After the signing of the Royal Charter that created the University of Bradford, the next step in making a University was the installation of the Chancellor, on 5 November 1966. The Chancellor-Designate was the Prime Minister, Harold Wilson.
Why Wilson? His aspirations for education matched those of the University:as is clear from his famous “white heat”speech of October 1963, Wilson believed Britain needed much more scientific and technological expertise and “a tremendous building programme of new universities”. He supported the transformation of Bradford Institute of Technology into the University of Bradford: “There is another thing we have got to do in the field of higher education, and this is to put an end to snobbery. Why should not the colleges of advanced technology award degrees?” He was also a Yorkshireman, which helped!
Harold Wilson was announced as Chancellor-Designate on 16 October 1964 at a press conference beginning at precisely 9.01 pm. It was the night of a general election in which Wilson as Labour Party leader became the Prime Minister. The odd timing of the conference meant it fitted into the short gap between the closing of the polling stations and the announcement of the election results. Thus Bradford’s decision could neither have an impact on the election campaign nor appear that the University was appointing the Prime Minister, rather than the man, to the role.
Two years on, the installation ceremonies began with a grand dinner on 4 November at the Midland Hotel. The Vice-Chancellors of the other Yorkshire universities gave the University of Bradford its ceremonial silver Mace, which is rich in symbolism and reflects the futuristic style of the period.
Ted Edwards, the Vice-Chancellor, observed the slight awkwardness of accepting a gift from potential rivals, remarking “Timeo danaos et dona ferentes” (I fear the Greeks even when bearing gifts). Harold Wilson in his speech later that evening jokingly rebuked Ted Edwards for using Latin in a modern technological university. In practice, the University eschewed Latin in its ceremonial identity, choosing a motto in English, “Give invention light”.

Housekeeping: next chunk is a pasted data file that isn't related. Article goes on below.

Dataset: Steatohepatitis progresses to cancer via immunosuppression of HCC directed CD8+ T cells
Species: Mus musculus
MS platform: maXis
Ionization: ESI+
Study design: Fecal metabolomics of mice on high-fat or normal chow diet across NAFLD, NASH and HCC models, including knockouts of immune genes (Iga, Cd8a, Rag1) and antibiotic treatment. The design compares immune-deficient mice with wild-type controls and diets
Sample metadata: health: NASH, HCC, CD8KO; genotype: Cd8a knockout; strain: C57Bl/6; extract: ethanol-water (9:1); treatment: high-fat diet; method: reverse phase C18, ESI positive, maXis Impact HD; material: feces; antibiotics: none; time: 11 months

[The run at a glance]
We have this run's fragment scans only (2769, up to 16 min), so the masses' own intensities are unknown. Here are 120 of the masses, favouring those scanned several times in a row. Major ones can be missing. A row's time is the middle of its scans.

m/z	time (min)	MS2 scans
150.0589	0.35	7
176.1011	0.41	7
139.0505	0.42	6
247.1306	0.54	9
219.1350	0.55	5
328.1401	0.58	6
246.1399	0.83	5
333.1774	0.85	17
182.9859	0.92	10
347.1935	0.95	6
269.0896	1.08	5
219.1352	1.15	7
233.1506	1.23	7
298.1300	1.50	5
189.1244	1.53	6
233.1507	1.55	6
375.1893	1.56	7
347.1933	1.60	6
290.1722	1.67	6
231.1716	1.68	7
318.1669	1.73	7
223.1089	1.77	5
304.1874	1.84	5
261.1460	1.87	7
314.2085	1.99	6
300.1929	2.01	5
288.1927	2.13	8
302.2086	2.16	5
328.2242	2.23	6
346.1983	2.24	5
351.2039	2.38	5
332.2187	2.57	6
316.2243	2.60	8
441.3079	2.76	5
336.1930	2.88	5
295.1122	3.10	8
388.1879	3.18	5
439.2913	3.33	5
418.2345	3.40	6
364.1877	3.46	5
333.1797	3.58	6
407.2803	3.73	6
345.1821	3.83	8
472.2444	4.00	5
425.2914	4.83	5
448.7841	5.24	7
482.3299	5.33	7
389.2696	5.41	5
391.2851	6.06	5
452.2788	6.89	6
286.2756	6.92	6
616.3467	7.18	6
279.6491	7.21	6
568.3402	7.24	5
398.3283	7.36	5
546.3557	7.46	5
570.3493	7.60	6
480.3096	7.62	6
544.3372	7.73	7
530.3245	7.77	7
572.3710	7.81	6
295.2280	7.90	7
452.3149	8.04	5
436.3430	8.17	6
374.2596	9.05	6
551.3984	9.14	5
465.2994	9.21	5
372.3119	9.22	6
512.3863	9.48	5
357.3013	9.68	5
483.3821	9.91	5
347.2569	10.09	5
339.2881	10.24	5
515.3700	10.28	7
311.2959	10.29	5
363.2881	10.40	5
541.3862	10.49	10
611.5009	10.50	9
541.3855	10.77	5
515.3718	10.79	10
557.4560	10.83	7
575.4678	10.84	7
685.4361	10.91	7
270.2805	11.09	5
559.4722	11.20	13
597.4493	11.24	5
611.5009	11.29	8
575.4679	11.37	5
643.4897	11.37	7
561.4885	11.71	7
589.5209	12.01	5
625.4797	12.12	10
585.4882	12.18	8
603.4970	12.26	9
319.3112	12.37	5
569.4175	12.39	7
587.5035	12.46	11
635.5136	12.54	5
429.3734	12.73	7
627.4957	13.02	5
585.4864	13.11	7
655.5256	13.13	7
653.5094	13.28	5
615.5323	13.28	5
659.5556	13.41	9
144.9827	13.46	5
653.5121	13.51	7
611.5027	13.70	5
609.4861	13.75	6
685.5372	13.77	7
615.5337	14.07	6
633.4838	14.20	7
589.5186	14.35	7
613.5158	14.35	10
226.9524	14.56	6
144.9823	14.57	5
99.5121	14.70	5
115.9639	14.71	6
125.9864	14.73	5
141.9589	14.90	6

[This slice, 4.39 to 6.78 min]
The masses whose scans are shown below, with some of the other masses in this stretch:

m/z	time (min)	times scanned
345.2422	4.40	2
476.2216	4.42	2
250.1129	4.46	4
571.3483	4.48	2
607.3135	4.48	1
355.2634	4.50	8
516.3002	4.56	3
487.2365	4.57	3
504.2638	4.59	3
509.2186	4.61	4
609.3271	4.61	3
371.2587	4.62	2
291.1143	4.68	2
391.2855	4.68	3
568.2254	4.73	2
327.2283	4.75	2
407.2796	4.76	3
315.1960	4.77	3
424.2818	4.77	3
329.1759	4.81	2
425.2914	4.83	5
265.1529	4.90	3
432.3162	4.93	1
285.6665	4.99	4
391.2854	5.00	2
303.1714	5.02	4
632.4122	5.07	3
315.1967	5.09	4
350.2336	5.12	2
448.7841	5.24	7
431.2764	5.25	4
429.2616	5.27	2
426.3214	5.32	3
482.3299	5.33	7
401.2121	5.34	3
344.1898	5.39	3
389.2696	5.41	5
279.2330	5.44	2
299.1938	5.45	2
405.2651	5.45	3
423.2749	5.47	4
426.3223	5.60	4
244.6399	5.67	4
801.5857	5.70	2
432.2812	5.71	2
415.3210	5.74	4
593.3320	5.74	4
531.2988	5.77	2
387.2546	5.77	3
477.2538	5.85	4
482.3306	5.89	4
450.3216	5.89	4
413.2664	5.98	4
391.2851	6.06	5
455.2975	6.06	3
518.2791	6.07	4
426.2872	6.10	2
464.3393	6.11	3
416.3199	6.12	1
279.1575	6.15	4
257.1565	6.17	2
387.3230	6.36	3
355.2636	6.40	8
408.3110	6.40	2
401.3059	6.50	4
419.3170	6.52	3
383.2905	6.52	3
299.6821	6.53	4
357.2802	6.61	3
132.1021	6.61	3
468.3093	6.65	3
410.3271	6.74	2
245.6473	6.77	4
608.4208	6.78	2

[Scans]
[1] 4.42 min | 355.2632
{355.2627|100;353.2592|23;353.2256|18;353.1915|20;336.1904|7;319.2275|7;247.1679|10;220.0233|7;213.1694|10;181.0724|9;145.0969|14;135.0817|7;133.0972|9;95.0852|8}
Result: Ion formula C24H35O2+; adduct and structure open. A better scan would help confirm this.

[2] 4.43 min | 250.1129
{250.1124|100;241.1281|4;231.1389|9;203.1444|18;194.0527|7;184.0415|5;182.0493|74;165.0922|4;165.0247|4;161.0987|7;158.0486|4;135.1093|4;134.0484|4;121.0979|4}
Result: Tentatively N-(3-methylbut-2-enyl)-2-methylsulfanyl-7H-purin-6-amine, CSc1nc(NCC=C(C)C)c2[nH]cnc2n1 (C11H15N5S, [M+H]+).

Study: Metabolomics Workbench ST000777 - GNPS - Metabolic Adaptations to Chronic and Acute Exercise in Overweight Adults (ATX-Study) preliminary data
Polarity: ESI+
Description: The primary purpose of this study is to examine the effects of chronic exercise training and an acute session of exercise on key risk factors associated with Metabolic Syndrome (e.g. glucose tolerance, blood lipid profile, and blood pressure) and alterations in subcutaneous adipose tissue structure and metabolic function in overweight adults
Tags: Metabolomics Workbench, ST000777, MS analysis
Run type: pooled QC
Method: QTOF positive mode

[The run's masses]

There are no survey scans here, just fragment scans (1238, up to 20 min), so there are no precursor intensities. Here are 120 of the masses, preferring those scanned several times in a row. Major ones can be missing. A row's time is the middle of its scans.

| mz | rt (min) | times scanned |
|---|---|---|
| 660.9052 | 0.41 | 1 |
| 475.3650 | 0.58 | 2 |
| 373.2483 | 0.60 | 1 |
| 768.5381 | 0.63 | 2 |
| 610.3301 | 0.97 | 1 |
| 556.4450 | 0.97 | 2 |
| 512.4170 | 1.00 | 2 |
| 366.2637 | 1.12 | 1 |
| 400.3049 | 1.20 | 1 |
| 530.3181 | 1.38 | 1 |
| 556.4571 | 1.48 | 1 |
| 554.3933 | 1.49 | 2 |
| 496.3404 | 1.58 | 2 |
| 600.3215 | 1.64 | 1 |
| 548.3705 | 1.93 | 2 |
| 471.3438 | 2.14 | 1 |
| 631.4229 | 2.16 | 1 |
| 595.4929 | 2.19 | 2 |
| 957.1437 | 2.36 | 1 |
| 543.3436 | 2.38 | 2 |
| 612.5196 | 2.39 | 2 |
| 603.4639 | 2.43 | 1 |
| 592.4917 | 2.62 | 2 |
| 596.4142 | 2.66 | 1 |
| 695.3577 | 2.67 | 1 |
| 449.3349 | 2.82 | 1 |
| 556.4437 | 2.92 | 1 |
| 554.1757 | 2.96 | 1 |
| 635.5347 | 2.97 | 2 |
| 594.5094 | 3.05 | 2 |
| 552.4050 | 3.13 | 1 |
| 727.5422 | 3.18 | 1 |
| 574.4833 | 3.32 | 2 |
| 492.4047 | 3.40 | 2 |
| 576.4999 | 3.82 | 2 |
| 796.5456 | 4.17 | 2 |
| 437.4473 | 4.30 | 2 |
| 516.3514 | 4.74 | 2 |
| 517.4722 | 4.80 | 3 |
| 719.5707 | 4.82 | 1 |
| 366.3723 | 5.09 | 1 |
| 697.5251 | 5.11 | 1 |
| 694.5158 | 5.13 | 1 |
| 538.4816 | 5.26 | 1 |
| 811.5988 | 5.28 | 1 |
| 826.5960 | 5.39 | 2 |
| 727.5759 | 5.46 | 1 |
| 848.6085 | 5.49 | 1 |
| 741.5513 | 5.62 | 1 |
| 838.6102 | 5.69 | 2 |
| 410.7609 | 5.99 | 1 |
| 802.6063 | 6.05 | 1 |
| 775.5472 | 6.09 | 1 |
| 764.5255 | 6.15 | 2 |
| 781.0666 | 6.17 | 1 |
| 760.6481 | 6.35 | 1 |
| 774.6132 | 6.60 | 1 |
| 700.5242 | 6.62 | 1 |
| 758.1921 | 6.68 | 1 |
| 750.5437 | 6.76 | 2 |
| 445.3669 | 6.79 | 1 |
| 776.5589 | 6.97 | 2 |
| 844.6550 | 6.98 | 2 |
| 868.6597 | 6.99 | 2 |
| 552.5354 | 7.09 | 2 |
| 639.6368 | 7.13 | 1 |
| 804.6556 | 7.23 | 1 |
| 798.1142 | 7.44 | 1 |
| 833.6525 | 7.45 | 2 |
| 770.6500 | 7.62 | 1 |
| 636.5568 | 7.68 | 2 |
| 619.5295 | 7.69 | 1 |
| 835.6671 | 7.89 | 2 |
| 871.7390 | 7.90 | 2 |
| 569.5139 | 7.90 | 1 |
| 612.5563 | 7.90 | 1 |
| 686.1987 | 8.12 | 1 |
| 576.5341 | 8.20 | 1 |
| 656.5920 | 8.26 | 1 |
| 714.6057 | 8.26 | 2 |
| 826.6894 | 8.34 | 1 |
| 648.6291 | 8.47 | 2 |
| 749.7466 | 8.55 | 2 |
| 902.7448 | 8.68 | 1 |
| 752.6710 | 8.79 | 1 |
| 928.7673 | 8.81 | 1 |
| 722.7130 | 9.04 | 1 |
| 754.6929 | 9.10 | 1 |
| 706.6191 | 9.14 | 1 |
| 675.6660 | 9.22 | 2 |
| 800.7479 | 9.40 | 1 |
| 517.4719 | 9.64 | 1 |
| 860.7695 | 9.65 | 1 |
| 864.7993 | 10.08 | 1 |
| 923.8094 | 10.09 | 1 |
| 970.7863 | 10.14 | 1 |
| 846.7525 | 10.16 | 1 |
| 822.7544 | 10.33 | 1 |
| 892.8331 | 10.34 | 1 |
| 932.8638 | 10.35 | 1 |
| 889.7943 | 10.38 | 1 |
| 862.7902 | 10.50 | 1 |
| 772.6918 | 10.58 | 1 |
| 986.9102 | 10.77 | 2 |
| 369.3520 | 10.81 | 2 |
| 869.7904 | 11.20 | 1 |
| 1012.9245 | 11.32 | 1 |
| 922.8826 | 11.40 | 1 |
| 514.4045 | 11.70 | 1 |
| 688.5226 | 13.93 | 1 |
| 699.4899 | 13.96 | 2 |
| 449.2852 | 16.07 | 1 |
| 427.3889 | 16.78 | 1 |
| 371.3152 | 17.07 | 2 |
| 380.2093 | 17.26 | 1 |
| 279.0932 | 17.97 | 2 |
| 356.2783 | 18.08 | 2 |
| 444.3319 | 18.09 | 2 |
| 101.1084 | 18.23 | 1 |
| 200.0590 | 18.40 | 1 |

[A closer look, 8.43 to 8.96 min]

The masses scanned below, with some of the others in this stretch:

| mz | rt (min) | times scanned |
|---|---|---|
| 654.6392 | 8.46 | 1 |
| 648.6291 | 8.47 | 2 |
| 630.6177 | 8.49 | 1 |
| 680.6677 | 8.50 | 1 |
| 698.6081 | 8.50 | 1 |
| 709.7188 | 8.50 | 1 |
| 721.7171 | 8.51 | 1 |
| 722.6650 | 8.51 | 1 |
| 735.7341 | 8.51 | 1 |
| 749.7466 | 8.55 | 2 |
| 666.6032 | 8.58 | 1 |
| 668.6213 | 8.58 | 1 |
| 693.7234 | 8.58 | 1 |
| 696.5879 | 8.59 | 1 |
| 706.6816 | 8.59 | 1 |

The installation ceremonial featured a service in Bradford Cathedral, then a procession across the city to St Georges Hall, designed to make sure many people got to see the parade. The event was definitely for the City as well as the University. As Harold Wilson said in his speech later on, the two would always be closely linked, with the University being,
“A new seat of learning and research and application, with the life of a region, drawing its strength from the life and vitality of that region and in turn making its own contribution to the future intellectual richness, industrial advance and social development of the region”.
The procession was huge, including the Lord Mayor of Bradford, civic leaders, representatives from other universities, academic staff, and the honorary graduands who would receive their degrees at the ceremony. One was the then minister of transport, Barbara Castle, who had grown up in Bradford.
In St George’s Hall, the Vice-Chancellor formally installed the Chancellor, who declared that he would fulfil the office. It was proclaimed that the University had a Chancellor; the band of the Royal Corps of Signals played a fanfare. Bradford had its university at last!
The event received extra attention because the Chancellor was also the Prime Minister. Demonstrators mounted a peaceful protest as the procession went by: apparently Harold Wilson congratulated a demonstrator on his poster “Come back Guy Fawkes, all is forgiven!”. Unfortunately government duties meant Wilson could not enjoy the event to the full. He was informed of a major crisis looming in Rhodesia and had to leave early.
Despite the demands of his role, Wilson was a great friend to the University of Bradford throughout his time as Chancellor (1966-1985). His legacy to the University will be kept alive via a new series of annual lectures. The first, delivered on the 3 November by Alan Johnson MP, got the series off to an entertaining and thought-provoking start. Johnson argued that Wilson was not the devious opportunist he is so often presented as, but an astute and pragmatic statesman – with core beliefs to which he remained steadfast, notably the importance of education for everyone.
“Education is not only one of our greatest national assets, it is also our hope for the future”, speech given at degree congregation, July 1985.
Credits and sources
This account is based on Chapter 2 of Robert McKinlay’s The University of Bradford: the early years. It also draws on his The University of Bradford: origins and development, and on various Wilson biographies and memoirs. Archival sources: UNI X0375 (installation speech) X1283 (1985 degree congregation).